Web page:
I have been making a lot of chicken broth. Boiling up the bones and doing a lot of skimming and straining so that all that’s left is the clear liquid to which I add a few choice vegetables. There is a lot of condensation during this process and all our windows steam up. I feel soothed. It reminds me of Ella. Ella was my landlady in Kilburn, north-west London, who took me in at a moment’s notice the night before starting my three-year stint at RADA. I had nowhere else to go. I found her notice advertising a room pinned on the board somewhere and went to a phone box and called her. She immediately invited me over and there she was, diminutive and smiling, and we sat at her table in the kitchen and she offered me food and we decided that I would move in the following day.
I stayed there nearly a year and regretted leaving and wish to this day I hadn’t. I reminded her of Doris Day, she said. It was a modern, modest house and it was always warm and I seem to remember quite red. There were photos everywhere – of Jazz bands, of singers, of the American pianist George Sheering who she had known in Chicago where she’d lived for a time as a singer.
But it was her kitchen I remember most. It was small but well-stocked. I had never seen a fridge as full. Stewed fruit in black juice; prunes and apricots, a few curling lemon rinds. I never remember there not being a bowl of her stewed fruit in the fridge covered in clingfilm. And chicken soup with matzo balls that reminded me of school dumplings. I remember the blue box of matzo meal always in the cupboard and the practiced way she said the word, which was new to me; it sort of flew out of her mouth. There were beads of fat that floated like sequins on the surface of the soup, and endless chicken. I was fed. Sometimes I would get out of bed, and open the door to find her holding a plate of toast or a bowl of porridge for me and then she’d collect all her teaspoons. Or I’d come home to find the hushed quiet of a bridge evening and glistening noodles for me in the kitchen.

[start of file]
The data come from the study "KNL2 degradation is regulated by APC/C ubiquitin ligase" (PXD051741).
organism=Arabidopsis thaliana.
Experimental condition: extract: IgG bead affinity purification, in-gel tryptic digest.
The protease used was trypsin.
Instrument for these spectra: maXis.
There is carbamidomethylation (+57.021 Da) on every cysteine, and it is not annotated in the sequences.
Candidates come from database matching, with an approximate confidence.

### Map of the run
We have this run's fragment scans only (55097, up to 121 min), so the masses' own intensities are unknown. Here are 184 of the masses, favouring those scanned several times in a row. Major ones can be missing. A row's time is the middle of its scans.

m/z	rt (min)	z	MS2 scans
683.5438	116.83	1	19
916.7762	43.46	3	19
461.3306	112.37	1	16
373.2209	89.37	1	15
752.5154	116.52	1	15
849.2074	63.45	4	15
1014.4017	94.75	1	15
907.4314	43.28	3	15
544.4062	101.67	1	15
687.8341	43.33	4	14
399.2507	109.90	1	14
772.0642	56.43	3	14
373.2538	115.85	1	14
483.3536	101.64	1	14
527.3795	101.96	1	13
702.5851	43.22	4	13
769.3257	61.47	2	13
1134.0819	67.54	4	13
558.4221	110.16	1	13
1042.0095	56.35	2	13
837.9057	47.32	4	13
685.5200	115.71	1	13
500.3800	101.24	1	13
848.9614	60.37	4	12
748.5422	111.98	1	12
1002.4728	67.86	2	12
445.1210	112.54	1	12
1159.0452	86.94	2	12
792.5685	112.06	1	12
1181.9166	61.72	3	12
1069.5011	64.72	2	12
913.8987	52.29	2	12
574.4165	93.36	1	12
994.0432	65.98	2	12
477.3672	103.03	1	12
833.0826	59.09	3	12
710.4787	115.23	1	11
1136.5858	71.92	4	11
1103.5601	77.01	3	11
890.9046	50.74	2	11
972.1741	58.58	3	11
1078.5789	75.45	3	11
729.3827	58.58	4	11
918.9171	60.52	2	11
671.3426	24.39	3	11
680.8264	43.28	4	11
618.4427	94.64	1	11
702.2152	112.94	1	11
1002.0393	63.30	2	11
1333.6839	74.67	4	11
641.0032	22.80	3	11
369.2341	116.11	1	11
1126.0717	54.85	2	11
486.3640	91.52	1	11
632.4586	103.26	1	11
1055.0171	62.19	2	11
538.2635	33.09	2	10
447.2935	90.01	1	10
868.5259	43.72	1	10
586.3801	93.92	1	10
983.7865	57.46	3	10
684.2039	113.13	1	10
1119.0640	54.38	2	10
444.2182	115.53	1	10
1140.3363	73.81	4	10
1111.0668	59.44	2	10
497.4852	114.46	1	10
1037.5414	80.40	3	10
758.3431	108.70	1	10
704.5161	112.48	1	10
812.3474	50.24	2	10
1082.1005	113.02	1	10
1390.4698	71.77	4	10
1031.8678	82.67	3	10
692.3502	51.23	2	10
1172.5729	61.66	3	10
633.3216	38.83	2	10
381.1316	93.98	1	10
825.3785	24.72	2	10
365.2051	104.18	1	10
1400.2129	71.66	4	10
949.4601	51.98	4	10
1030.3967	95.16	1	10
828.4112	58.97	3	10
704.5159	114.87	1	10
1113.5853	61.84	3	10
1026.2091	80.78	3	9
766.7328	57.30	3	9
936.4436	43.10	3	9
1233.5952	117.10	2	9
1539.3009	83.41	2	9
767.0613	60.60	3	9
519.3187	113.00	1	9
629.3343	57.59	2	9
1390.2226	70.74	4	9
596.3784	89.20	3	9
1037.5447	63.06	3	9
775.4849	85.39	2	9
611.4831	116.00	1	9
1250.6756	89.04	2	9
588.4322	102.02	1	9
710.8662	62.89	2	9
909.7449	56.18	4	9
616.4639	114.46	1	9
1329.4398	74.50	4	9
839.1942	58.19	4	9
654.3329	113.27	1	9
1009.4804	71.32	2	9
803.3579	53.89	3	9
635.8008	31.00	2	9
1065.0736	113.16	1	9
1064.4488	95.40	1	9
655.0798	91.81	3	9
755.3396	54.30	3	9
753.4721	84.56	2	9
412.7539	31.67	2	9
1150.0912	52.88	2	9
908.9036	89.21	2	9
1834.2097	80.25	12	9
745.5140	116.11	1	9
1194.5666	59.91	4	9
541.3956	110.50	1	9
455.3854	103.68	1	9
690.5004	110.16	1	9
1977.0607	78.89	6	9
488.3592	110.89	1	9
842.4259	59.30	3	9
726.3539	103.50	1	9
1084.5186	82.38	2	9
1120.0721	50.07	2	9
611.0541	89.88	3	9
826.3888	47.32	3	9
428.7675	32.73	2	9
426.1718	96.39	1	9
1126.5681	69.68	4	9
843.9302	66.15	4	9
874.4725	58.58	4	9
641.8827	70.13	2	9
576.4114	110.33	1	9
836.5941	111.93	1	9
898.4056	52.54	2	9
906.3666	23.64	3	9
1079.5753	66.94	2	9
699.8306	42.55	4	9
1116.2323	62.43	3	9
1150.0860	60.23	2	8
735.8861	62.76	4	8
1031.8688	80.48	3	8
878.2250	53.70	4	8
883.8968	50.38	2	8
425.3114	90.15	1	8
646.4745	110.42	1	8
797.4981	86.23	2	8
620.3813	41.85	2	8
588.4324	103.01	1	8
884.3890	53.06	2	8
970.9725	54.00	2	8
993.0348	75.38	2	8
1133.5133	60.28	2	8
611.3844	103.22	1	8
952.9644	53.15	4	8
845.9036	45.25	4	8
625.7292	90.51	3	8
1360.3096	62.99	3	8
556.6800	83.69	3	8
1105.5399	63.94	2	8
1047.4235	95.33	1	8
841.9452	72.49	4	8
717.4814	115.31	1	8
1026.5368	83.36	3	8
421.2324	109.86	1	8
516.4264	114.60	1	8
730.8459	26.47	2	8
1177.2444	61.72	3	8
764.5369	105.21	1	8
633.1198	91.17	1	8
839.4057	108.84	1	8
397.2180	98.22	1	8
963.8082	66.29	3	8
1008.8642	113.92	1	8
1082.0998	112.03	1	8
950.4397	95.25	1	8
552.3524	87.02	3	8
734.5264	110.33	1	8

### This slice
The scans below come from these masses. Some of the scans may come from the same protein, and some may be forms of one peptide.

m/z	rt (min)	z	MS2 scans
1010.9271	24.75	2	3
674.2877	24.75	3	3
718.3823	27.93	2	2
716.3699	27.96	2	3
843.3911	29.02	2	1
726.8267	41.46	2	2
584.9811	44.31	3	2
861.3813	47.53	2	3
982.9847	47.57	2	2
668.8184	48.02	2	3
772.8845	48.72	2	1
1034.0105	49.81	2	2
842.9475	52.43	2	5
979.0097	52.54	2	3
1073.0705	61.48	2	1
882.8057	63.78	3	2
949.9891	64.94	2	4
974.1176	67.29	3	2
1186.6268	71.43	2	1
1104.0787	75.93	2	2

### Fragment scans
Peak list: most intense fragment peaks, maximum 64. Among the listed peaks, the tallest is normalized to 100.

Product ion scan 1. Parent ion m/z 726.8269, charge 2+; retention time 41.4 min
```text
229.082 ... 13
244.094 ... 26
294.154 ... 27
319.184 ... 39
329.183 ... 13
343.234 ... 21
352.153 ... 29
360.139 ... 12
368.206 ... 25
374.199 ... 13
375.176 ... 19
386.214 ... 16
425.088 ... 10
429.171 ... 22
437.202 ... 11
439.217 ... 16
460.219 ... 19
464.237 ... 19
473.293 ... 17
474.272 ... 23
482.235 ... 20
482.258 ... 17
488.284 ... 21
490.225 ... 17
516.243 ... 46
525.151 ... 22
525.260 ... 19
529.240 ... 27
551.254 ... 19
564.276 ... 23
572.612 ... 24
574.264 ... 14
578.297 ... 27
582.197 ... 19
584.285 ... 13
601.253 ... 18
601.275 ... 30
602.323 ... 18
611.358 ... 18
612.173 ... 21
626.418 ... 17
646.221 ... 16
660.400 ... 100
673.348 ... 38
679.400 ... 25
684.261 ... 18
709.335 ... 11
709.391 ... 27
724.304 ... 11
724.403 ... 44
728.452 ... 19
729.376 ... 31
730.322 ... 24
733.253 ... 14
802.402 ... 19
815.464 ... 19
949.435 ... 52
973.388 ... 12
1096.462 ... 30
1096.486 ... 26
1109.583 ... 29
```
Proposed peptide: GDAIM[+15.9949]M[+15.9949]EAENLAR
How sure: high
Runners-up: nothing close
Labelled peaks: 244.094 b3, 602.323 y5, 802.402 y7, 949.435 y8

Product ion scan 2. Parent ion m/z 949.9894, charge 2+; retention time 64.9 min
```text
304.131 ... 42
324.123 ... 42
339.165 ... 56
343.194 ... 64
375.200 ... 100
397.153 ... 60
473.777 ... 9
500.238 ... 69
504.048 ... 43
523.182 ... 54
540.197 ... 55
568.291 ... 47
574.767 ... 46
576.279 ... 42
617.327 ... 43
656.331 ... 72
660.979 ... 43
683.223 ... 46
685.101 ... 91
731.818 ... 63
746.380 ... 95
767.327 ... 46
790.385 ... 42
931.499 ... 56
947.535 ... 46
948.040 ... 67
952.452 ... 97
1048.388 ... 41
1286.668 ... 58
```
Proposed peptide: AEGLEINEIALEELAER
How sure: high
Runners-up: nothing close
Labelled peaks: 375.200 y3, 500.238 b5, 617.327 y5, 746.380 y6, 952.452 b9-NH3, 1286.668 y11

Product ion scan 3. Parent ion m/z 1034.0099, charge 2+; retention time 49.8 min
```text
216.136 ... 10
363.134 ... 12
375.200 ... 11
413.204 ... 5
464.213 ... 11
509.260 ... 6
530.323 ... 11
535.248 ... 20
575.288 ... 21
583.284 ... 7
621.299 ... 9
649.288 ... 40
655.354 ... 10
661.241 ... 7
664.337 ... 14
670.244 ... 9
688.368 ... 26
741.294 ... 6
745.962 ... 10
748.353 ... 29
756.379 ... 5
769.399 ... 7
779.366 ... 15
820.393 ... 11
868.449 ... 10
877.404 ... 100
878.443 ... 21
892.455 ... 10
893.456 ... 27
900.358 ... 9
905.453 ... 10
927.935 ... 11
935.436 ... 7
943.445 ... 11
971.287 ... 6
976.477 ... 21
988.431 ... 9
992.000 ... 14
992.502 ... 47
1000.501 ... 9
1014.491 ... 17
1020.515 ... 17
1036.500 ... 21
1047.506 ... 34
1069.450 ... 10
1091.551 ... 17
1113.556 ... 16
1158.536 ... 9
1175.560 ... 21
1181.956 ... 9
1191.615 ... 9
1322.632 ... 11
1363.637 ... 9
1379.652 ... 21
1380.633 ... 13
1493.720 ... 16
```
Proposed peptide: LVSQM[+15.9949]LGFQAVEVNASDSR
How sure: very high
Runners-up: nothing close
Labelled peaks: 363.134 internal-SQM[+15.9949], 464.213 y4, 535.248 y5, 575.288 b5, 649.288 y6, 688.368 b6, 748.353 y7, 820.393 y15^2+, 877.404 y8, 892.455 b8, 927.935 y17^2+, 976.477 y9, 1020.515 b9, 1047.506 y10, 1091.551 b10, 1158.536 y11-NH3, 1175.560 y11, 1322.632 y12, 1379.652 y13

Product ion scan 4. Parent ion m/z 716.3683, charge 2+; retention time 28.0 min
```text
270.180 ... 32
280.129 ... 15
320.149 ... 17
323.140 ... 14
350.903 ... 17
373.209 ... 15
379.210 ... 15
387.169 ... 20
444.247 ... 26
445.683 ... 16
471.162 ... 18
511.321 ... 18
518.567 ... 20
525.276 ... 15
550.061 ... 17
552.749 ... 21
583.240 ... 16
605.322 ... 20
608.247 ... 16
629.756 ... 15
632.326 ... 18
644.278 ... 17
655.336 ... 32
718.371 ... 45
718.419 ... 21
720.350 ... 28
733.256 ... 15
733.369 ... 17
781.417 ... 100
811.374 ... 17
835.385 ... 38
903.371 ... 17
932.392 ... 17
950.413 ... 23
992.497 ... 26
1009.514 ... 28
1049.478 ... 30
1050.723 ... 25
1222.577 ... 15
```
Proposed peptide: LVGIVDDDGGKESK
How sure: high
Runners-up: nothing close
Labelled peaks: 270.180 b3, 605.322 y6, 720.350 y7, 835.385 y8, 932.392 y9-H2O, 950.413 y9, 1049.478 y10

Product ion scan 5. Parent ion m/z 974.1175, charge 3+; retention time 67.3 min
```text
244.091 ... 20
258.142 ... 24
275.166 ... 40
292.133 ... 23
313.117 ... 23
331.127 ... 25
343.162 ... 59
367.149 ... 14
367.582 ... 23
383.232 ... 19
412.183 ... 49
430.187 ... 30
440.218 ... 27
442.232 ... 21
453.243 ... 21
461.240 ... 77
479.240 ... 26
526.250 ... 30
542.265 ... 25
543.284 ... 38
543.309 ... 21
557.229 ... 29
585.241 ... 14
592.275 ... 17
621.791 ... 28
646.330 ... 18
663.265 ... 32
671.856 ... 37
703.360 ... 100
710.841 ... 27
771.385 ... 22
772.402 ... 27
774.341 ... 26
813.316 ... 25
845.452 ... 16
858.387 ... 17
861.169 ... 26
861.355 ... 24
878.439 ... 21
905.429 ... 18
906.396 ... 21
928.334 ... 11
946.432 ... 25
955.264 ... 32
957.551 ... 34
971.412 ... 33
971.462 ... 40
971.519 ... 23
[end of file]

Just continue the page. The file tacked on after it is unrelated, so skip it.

Sometimes we sat at the kitchen table and talked: she told me about her love of Las Vegas, of her life in Chicago before coming back to London with her two young sons and starting from scratch alone. We talked about performing. She loved Bette Midler and sometimes she’d play the video of her on Parkinson or we’d listen to George Sheering who she couldn’t believe I’d never heard of. Or she’d tell me jokes or sometimes sing with her microphone along to a favourite piece of music.
I think she found me surprisingly dull. I was an actor but not, like her, an entertainer. I was just finding out what that was: there were entertainers, there were performers and there were actors. I was an actor. I wasn’t as good as her at anecdotes, at the knack of turning your life into a skit. She got one joke out of me, which she made me tell whenever she had her family to dinner. I would dread it because the humour lay precisely in the delivery and timing. Having grown up adept at silly voices and mimicry I was having my ‘funny’ rammed out of me at drama school. But Ella made me do it.